Expats’ changing mindset as money is put before culture

Growing up abroad, Toby Simpson lived in a different world to the one expatriates would recognise today. Back in the late 1970s and ‘80s, countries like Hong Kong, where he was born, were still considered truly exotic, and an expat’s social life often revolved around their employer. “In a time where many of the essential […]

Growing up abroad, Toby Simpson lived in a different world to the one expatriates would recognise today.

Back in the late 1970s and ‘80s, countries like Hong Kong, where he was born, were still considered truly exotic, and an expat’s social life often revolved around their employer.

“In a time where many of the essential services of life were not always locally available and when a cultural indiscretion at the bazaar could end with a crowd of inconsolable chaiwallas [people who serve tea] at your heels, the all-encompassing embrace of the company in matters educational and administrative was essential,” says Mr Simpson, 38, who lived in several countries as a child, including Bahrain, and only moved to the UK permanently when he was 19. He is now managing director of The Gulf Recruitment Group.

“Then, perhaps the support offered by the company was more important than matters such as your monthly stipend, provided the chap in the mahogany desk next to you wasn’t getting much more.”

But times have changed. Globalisation has made the world smaller and people more culturally aware. Employees now also have different motivations and expect more from their postings.

Cigna, a global insurer, was interested in discovering more about what expats are looking for from their overseas assignments, so it conducted a study last summer of 2,700 expats in 156 countries, about 80 per cent of whom work for North American companies, including 500 in the Middle East, with a quarter living and working in the UAE.

The vast majority of the Mena respondents, 84 per cent, said they believed that an international assignment was essential to their career progression. And half, 51 per cent, said they would be willing to take on another overseas posting. Indeed, almost a third, 32 per cent, said they have accepted five or more assignments.

The survey also covered what people thought about the benefits associated with international postings. More than half, 54 per cent, agreed that the compensation and benefits offered by their employer were attractive, and one-third strongly agreed with the statement.

“You obviously make it attractive to those individuals to make sure it’s a successful assignment when you move someone into that area, so it’s not too much of a surprise and obviously the other benefit that the Middle East has is a low tax regime,” says Howard Gough, chief executive of the Mena region at Cigna.

“If you are coming from another country then this is one of the benefits that probably go into that mix of why people find that their overall compensation and benefits were attractive,” he adds.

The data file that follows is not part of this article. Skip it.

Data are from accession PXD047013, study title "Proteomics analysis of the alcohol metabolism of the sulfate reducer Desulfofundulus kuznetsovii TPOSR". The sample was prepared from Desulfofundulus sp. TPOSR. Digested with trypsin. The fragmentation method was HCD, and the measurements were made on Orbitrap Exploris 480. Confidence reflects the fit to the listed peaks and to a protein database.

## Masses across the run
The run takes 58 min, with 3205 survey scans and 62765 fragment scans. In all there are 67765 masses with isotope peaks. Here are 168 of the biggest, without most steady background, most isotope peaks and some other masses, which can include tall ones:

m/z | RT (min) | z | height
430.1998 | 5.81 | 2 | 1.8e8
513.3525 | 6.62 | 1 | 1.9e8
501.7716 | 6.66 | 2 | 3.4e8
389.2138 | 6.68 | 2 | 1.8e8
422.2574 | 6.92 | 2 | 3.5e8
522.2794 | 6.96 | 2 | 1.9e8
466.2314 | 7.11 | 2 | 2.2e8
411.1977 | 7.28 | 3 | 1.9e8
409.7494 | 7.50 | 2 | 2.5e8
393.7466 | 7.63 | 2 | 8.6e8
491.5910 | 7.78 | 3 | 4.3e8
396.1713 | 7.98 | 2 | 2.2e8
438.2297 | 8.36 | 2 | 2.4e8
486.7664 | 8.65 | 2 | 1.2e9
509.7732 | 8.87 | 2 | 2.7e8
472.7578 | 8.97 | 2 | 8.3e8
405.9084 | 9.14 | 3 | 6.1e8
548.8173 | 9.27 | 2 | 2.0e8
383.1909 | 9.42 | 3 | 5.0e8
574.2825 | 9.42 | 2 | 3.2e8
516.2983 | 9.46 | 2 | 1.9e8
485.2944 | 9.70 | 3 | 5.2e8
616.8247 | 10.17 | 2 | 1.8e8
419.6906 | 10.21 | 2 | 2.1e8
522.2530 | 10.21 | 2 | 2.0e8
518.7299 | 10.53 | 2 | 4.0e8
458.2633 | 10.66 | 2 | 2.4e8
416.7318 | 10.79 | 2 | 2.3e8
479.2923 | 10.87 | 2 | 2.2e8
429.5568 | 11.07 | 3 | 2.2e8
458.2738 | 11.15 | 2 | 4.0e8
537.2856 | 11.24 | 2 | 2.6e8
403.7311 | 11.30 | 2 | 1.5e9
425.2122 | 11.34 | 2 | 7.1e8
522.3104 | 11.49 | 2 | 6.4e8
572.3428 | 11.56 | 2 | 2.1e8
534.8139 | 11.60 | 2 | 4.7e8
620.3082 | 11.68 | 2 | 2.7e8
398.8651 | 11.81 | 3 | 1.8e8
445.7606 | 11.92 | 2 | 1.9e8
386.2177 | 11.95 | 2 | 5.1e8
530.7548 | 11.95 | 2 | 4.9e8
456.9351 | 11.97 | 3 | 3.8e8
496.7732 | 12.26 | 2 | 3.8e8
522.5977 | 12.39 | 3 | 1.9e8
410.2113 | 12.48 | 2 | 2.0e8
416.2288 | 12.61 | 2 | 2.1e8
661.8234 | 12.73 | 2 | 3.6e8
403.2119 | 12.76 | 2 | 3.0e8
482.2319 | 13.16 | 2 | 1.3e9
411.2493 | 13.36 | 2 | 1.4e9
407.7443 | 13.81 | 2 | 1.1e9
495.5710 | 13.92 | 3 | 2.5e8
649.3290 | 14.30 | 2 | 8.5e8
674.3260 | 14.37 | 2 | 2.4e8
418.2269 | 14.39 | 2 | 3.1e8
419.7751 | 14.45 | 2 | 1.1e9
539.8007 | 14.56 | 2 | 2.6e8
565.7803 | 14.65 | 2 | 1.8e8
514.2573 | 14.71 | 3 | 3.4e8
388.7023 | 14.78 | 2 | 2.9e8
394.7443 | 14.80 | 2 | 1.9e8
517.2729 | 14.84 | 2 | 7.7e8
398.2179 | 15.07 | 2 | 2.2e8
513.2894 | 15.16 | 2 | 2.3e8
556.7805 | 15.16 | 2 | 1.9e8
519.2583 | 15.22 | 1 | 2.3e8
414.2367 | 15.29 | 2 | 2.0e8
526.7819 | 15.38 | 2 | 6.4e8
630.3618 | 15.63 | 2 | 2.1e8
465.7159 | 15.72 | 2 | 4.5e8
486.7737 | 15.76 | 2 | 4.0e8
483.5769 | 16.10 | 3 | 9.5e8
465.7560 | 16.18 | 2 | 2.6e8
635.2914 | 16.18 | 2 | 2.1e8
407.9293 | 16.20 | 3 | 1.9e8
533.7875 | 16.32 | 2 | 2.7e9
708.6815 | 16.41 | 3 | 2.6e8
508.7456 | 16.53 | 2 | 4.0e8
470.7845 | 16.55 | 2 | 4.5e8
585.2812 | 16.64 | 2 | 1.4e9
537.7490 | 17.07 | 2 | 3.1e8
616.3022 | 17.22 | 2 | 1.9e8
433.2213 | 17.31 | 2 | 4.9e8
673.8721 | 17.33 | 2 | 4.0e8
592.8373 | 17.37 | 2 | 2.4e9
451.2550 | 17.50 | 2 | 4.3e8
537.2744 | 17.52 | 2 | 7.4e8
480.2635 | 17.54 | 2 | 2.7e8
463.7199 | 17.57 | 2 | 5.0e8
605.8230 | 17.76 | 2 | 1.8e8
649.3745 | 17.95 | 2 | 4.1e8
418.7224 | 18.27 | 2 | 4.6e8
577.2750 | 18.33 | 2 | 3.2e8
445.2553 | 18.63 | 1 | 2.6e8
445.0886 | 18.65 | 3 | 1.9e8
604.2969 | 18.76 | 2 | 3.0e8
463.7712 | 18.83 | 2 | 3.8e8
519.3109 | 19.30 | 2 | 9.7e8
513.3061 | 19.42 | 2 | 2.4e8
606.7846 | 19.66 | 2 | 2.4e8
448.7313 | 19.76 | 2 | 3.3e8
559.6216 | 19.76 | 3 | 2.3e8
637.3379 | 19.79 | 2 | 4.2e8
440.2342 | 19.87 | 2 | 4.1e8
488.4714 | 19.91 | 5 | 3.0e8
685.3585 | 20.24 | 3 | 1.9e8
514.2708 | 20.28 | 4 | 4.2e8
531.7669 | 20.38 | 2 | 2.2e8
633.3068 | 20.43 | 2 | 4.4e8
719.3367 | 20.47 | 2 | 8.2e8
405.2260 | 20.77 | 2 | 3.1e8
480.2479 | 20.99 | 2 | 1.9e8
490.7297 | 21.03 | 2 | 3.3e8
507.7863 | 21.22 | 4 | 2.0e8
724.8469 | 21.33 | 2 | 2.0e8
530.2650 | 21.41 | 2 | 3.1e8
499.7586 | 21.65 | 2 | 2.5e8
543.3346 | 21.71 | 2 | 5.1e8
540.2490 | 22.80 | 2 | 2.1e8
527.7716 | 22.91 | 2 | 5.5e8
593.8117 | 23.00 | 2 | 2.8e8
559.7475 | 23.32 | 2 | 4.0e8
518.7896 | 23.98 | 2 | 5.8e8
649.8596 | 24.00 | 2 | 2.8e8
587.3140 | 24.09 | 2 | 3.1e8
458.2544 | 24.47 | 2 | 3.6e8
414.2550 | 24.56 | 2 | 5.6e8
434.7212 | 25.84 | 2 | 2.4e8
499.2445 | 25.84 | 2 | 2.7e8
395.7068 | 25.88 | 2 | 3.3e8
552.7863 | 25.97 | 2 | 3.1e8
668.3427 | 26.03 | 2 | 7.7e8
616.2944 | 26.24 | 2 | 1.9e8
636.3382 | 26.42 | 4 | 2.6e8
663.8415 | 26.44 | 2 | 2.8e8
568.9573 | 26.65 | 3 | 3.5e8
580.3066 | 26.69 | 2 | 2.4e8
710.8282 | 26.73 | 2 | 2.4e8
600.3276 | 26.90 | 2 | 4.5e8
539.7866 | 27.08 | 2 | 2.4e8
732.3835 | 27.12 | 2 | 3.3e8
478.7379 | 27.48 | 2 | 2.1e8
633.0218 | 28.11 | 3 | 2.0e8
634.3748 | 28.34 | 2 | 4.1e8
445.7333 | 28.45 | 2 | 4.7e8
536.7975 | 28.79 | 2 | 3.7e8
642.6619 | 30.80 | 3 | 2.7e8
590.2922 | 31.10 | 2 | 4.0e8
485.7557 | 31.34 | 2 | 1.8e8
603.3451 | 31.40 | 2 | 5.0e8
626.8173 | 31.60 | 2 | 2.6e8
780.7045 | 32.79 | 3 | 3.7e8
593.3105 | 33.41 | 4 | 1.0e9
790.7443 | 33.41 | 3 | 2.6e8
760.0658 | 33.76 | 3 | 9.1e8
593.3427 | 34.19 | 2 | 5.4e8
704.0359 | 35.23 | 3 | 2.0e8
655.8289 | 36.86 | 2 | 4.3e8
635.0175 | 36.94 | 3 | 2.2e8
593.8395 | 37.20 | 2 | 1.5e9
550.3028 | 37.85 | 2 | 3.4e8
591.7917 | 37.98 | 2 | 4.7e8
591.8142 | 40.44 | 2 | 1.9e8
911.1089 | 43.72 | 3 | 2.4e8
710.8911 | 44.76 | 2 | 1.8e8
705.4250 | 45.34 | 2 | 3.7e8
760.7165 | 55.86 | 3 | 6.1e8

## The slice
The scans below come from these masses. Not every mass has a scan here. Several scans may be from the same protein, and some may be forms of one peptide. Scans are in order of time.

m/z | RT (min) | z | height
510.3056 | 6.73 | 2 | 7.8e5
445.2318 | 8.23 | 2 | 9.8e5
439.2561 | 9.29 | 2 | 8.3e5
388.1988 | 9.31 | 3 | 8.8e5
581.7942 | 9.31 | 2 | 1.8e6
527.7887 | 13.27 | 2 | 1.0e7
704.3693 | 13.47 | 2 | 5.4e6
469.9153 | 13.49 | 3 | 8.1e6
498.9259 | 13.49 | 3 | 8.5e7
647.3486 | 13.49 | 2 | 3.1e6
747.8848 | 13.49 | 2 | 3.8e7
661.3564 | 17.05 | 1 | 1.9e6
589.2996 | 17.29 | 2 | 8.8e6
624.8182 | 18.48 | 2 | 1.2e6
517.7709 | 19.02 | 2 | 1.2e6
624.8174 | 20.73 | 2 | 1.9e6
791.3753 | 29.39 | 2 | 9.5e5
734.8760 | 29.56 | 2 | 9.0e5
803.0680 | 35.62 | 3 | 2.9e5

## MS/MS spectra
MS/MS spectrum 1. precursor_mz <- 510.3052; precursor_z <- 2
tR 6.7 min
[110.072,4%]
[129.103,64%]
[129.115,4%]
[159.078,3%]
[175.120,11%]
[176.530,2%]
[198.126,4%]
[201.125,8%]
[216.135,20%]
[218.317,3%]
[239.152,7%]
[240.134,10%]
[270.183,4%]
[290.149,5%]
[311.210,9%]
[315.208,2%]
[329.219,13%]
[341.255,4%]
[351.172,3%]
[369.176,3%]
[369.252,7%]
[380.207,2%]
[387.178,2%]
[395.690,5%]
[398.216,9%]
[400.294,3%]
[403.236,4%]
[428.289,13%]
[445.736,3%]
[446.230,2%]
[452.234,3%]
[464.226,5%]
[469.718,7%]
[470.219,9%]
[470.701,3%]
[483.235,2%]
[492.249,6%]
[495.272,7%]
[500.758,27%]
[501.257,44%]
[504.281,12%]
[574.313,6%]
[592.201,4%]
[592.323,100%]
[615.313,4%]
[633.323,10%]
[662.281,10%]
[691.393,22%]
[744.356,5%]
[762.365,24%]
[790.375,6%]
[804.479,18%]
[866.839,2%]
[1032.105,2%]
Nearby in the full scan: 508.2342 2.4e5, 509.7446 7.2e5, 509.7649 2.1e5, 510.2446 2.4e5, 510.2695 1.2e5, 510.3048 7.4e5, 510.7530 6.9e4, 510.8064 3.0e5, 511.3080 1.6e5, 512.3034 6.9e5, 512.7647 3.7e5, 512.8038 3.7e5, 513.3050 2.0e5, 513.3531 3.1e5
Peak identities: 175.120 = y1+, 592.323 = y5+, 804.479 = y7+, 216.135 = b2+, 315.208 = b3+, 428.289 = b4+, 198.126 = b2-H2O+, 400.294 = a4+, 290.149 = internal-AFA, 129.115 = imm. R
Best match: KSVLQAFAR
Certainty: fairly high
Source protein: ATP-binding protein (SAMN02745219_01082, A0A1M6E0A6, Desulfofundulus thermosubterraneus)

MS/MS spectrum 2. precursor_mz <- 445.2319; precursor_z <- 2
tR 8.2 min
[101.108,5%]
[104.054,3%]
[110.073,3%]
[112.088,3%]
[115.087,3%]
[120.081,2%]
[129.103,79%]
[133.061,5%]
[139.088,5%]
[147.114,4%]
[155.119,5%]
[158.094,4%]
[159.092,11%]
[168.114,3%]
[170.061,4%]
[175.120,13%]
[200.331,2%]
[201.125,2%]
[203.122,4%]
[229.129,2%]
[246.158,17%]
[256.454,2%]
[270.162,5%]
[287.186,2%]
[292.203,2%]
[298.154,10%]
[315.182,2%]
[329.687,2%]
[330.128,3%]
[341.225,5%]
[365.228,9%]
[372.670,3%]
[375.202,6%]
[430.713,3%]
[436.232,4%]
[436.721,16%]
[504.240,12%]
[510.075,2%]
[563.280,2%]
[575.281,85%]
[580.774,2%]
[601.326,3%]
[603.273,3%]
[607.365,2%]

However, money is by no means the only motivation for expats in the Middle East.

Other factors rated as very important included the healthcare plan, financial help with school fees and leave entitlements, along with quality of life, housing, security and the environment.

And they are typically among the concerns Mr Simpson sees from candidates when placing people in positions across the Middle East.

“Predominant concerns are around the nature, challenge, work environment and ladder ascending qualities of the role on offer, and of course monthly compensation,” says Mr Simpson.

“Little Jonny always plays on the mind so availability of schooling is important, but whether it is paid as a benefit or in cash is rarely of any great importance. Health care is expected if only because it is procured more cheaply through a company than on an individual basis and benefits such as flights or shipping are considered on the financial tally rather than as an indication of the soft embrace of a benevolent employer.”

The survey showed nearly three-quarters of respondents were happy with their access to health care, compared to an average globally of about half, at 56 per cent.

However, the study also revealed some areas employers in the Middle East could improve on, such as communication, which employees wanted to be more frequent and more personalised.

“Only 40 per cent said they did a good job in terms of communicating with globally mobile employees,” says Mr Gough.

“Another big area is the repatriation, so a lot of work is focused by employers on sending the person on assignment, but when you look into the data what the expats are also aware of is the repatriation back to their home countries. You spend all of the time investing on creating this global mindset in the employee and then they end up leaving the country because there isn’t an appropriate route back into the organisation.”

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Source: Business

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